Deceased on 12 July 2009.
An alternative sigma factor governs the principal sigma factor in Streptomyces griseus
Article first published online: 21 FEB 2013
© 2013 Blackwell Publishing Ltd
Volume 87, Issue 6, pages 1223–1236, March 2013
How to Cite
Otani, H., Higo, A., Nanamiya, H., Horinouchi, S. and Ohnishi, Y. (2013), An alternative sigma factor governs the principal sigma factor in Streptomyces griseus. Molecular Microbiology, 87: 1223–1236. doi: 10.1111/mmi.12160
- Issue published online: 11 MAR 2013
- Article first published online: 21 FEB 2013
- Accepted manuscript online: 25 JAN 2013 05:40AM EST
- Manuscript Accepted: 18 JAN 2013
- Ministry of Education, Culture, Sports, Science, and Technology of Japan (MEXT)
- Bureau of Science, Technology, and Innovation Policy, Cabinet Office, Government of Japan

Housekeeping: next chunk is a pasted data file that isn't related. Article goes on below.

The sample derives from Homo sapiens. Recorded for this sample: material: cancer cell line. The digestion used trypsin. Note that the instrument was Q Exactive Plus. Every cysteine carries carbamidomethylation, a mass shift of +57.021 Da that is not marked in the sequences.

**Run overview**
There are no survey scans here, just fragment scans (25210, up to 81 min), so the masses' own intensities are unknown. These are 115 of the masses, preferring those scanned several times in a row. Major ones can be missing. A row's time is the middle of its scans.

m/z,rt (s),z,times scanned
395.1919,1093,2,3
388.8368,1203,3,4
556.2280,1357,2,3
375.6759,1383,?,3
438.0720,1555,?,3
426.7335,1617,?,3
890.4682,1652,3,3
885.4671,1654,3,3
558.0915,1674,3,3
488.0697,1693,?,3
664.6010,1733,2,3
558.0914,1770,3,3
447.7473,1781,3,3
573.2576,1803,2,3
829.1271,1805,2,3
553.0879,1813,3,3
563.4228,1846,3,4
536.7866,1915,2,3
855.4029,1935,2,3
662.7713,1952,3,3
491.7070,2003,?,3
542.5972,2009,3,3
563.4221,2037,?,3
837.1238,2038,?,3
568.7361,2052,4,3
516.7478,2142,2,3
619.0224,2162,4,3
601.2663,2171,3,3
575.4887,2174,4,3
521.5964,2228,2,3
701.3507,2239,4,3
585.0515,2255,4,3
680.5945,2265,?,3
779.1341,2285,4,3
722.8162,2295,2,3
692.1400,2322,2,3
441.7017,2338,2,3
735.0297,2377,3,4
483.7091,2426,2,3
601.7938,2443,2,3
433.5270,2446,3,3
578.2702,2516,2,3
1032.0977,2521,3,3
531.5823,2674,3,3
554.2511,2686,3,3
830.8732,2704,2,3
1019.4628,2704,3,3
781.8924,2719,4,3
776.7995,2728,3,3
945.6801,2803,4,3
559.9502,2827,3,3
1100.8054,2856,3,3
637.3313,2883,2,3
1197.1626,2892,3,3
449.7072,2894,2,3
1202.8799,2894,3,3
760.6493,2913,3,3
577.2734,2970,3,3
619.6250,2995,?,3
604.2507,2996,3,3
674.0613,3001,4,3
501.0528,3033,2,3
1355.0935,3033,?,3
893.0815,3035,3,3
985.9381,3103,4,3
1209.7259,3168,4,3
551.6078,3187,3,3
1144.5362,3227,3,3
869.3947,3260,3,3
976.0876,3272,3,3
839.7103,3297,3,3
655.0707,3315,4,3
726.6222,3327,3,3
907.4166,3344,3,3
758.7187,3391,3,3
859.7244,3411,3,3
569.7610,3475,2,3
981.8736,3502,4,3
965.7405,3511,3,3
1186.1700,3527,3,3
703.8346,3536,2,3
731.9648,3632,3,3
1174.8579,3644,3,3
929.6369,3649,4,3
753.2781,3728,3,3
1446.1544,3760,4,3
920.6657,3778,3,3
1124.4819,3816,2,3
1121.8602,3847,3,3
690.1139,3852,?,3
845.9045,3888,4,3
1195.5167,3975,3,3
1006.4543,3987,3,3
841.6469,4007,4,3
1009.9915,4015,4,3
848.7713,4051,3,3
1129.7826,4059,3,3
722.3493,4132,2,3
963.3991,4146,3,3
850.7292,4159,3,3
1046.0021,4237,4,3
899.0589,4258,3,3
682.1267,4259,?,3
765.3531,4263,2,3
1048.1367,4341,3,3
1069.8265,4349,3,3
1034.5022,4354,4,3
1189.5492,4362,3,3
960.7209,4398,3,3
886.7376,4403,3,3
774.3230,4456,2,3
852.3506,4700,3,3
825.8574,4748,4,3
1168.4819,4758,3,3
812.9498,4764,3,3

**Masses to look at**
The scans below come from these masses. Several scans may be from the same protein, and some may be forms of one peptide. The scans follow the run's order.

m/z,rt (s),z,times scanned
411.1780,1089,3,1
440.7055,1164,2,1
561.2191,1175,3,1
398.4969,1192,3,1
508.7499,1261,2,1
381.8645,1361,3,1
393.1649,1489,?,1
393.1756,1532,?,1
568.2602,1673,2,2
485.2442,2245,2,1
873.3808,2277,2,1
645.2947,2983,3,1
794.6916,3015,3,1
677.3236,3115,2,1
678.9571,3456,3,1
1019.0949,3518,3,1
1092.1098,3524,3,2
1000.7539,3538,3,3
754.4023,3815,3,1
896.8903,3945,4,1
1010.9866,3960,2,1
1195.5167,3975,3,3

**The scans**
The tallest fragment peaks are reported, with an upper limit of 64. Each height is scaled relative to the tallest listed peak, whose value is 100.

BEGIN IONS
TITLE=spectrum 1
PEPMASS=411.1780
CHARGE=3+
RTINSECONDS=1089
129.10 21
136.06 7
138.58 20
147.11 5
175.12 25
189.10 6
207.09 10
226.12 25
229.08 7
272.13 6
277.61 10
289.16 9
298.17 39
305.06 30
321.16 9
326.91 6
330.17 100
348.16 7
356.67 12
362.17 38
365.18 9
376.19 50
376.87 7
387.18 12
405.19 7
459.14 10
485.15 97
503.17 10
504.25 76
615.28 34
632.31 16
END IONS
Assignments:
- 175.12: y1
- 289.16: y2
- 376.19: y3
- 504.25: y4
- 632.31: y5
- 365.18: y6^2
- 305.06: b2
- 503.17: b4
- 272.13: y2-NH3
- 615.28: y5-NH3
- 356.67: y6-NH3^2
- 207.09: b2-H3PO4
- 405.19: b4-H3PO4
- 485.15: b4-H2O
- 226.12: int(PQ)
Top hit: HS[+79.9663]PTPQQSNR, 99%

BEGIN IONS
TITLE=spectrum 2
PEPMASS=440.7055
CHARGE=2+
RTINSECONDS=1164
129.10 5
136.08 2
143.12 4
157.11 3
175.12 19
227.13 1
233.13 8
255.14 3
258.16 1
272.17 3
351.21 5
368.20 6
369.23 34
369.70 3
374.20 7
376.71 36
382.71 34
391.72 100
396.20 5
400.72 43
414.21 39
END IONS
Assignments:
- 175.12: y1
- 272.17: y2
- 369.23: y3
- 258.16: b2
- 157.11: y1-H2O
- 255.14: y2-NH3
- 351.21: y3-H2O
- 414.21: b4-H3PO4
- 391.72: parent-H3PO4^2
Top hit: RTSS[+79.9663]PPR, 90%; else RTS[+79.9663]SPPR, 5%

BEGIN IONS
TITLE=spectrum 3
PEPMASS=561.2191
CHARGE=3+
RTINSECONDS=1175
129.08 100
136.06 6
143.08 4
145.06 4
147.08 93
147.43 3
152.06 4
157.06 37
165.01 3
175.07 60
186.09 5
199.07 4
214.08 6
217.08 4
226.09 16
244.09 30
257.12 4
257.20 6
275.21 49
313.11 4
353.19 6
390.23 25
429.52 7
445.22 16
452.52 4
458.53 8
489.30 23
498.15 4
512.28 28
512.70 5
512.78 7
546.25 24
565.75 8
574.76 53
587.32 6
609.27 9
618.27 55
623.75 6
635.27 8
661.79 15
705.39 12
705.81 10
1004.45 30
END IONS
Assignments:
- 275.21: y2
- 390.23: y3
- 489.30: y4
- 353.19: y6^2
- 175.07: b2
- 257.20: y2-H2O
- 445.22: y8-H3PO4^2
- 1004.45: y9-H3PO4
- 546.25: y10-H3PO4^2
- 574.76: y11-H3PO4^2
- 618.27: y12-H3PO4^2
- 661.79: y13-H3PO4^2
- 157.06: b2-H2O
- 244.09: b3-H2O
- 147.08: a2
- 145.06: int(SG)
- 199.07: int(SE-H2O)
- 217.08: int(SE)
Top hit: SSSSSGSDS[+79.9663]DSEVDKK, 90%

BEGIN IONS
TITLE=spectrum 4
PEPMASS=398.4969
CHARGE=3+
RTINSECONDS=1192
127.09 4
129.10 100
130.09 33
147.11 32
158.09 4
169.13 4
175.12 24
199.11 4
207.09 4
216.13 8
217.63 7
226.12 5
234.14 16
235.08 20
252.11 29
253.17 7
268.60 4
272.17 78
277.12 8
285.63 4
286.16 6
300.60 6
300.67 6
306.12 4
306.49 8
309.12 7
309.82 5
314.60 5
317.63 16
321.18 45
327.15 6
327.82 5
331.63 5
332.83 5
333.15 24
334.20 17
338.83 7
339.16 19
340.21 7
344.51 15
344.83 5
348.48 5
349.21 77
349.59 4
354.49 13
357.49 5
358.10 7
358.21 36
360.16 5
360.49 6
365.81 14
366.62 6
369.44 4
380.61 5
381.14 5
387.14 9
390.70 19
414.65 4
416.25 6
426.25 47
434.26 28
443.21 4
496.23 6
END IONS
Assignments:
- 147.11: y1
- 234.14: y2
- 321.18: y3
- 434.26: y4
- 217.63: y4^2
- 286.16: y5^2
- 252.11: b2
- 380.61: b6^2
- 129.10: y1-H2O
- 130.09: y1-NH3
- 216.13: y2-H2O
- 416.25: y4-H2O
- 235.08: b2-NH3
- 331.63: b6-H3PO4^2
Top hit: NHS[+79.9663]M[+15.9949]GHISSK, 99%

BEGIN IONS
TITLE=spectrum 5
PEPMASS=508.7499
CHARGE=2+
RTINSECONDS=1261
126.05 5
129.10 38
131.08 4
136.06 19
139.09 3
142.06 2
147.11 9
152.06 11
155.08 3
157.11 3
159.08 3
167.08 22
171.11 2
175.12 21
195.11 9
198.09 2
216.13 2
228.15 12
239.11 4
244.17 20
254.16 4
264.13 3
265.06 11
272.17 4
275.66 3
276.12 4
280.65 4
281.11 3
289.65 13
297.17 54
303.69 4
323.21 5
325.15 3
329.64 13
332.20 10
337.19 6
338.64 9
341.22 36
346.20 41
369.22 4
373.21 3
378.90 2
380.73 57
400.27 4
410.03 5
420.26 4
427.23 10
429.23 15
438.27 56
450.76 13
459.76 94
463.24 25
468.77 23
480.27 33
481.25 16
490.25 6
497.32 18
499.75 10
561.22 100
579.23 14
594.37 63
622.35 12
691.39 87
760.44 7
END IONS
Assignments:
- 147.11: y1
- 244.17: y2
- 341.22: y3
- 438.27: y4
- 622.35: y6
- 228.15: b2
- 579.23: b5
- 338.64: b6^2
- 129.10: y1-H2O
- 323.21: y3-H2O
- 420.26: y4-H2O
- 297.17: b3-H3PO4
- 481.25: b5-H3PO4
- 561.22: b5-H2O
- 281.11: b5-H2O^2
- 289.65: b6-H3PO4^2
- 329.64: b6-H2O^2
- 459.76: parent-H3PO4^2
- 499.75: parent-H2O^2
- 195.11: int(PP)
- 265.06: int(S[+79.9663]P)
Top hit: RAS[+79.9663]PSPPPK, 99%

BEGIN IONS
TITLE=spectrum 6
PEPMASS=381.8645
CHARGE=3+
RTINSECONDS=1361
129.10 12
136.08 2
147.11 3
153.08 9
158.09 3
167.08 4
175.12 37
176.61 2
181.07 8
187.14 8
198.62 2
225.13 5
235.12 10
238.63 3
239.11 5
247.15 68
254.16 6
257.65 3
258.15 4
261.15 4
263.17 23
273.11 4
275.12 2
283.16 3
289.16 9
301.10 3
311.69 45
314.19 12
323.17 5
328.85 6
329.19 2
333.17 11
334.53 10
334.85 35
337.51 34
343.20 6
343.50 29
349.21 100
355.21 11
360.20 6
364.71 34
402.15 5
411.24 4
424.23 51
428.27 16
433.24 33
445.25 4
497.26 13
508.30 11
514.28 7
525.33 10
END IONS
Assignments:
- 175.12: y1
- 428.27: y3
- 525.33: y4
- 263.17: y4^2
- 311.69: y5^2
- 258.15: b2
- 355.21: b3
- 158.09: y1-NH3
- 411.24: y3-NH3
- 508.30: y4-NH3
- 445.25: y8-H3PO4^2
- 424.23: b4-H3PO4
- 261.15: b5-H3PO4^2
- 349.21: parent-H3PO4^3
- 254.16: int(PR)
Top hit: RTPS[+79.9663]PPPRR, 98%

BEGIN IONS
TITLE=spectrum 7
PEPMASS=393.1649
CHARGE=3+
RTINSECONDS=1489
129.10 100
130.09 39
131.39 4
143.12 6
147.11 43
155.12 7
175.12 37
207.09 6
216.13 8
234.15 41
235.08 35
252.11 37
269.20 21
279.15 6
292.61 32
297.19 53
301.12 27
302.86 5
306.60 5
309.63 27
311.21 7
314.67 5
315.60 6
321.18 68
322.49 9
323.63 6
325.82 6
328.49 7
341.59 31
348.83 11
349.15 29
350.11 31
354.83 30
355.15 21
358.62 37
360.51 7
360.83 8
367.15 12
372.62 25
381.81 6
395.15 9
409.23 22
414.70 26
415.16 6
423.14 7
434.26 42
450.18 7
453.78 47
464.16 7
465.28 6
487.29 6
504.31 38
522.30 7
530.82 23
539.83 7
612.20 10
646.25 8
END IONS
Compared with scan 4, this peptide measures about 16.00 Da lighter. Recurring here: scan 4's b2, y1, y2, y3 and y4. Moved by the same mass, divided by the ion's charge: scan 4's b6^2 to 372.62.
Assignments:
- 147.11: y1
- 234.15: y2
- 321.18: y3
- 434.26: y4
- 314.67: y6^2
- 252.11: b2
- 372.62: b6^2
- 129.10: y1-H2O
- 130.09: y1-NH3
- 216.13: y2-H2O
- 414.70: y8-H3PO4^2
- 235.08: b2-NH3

In bacteria, the RNA polymerase holoenzyme comprises a five-subunit core enzyme and a dissociable subunit, sigma factor, which is responsible for transcriptional initiation. The filamentous bacterium Streptomyces griseus has 52 sigma factors, including one essential ‘principal’ sigma factor (σHrdB) that is responsible for the transcription of housekeeping genes. Here we characterized an alternative sigma factor (σShbA), which is highly conserved within the genus Streptomyces. A σShbA-deficient mutant showed a severe growth defect and transcriptome analysis indicated that many housekeeping genes were downregulated in response to insufficient σShbA production. Biochemical and genetic analyses proved that σShbA is a major determinant of transcription of the σHrdB gene. This observation of a principal sigma factor being governed by another sigma factor throughout growth is unprecedented. We found that increasing σShbA production with mycelial growth maintained a high σHrdB level late in growth. Furthermore, a hrdB-autoregulatable σShbA-deficient mutant, in which the principal sigma factor gene can be transcribed by RNA polymerase containing σHrdB itself, showed several defects: rapid mycelial lysis in stationary phase in liquid culture and delayed morphological development and impaired streptomycin production in solid culture. From these observations, we discuss the biological significance of control of σHrdB by σShbA in S. griseus.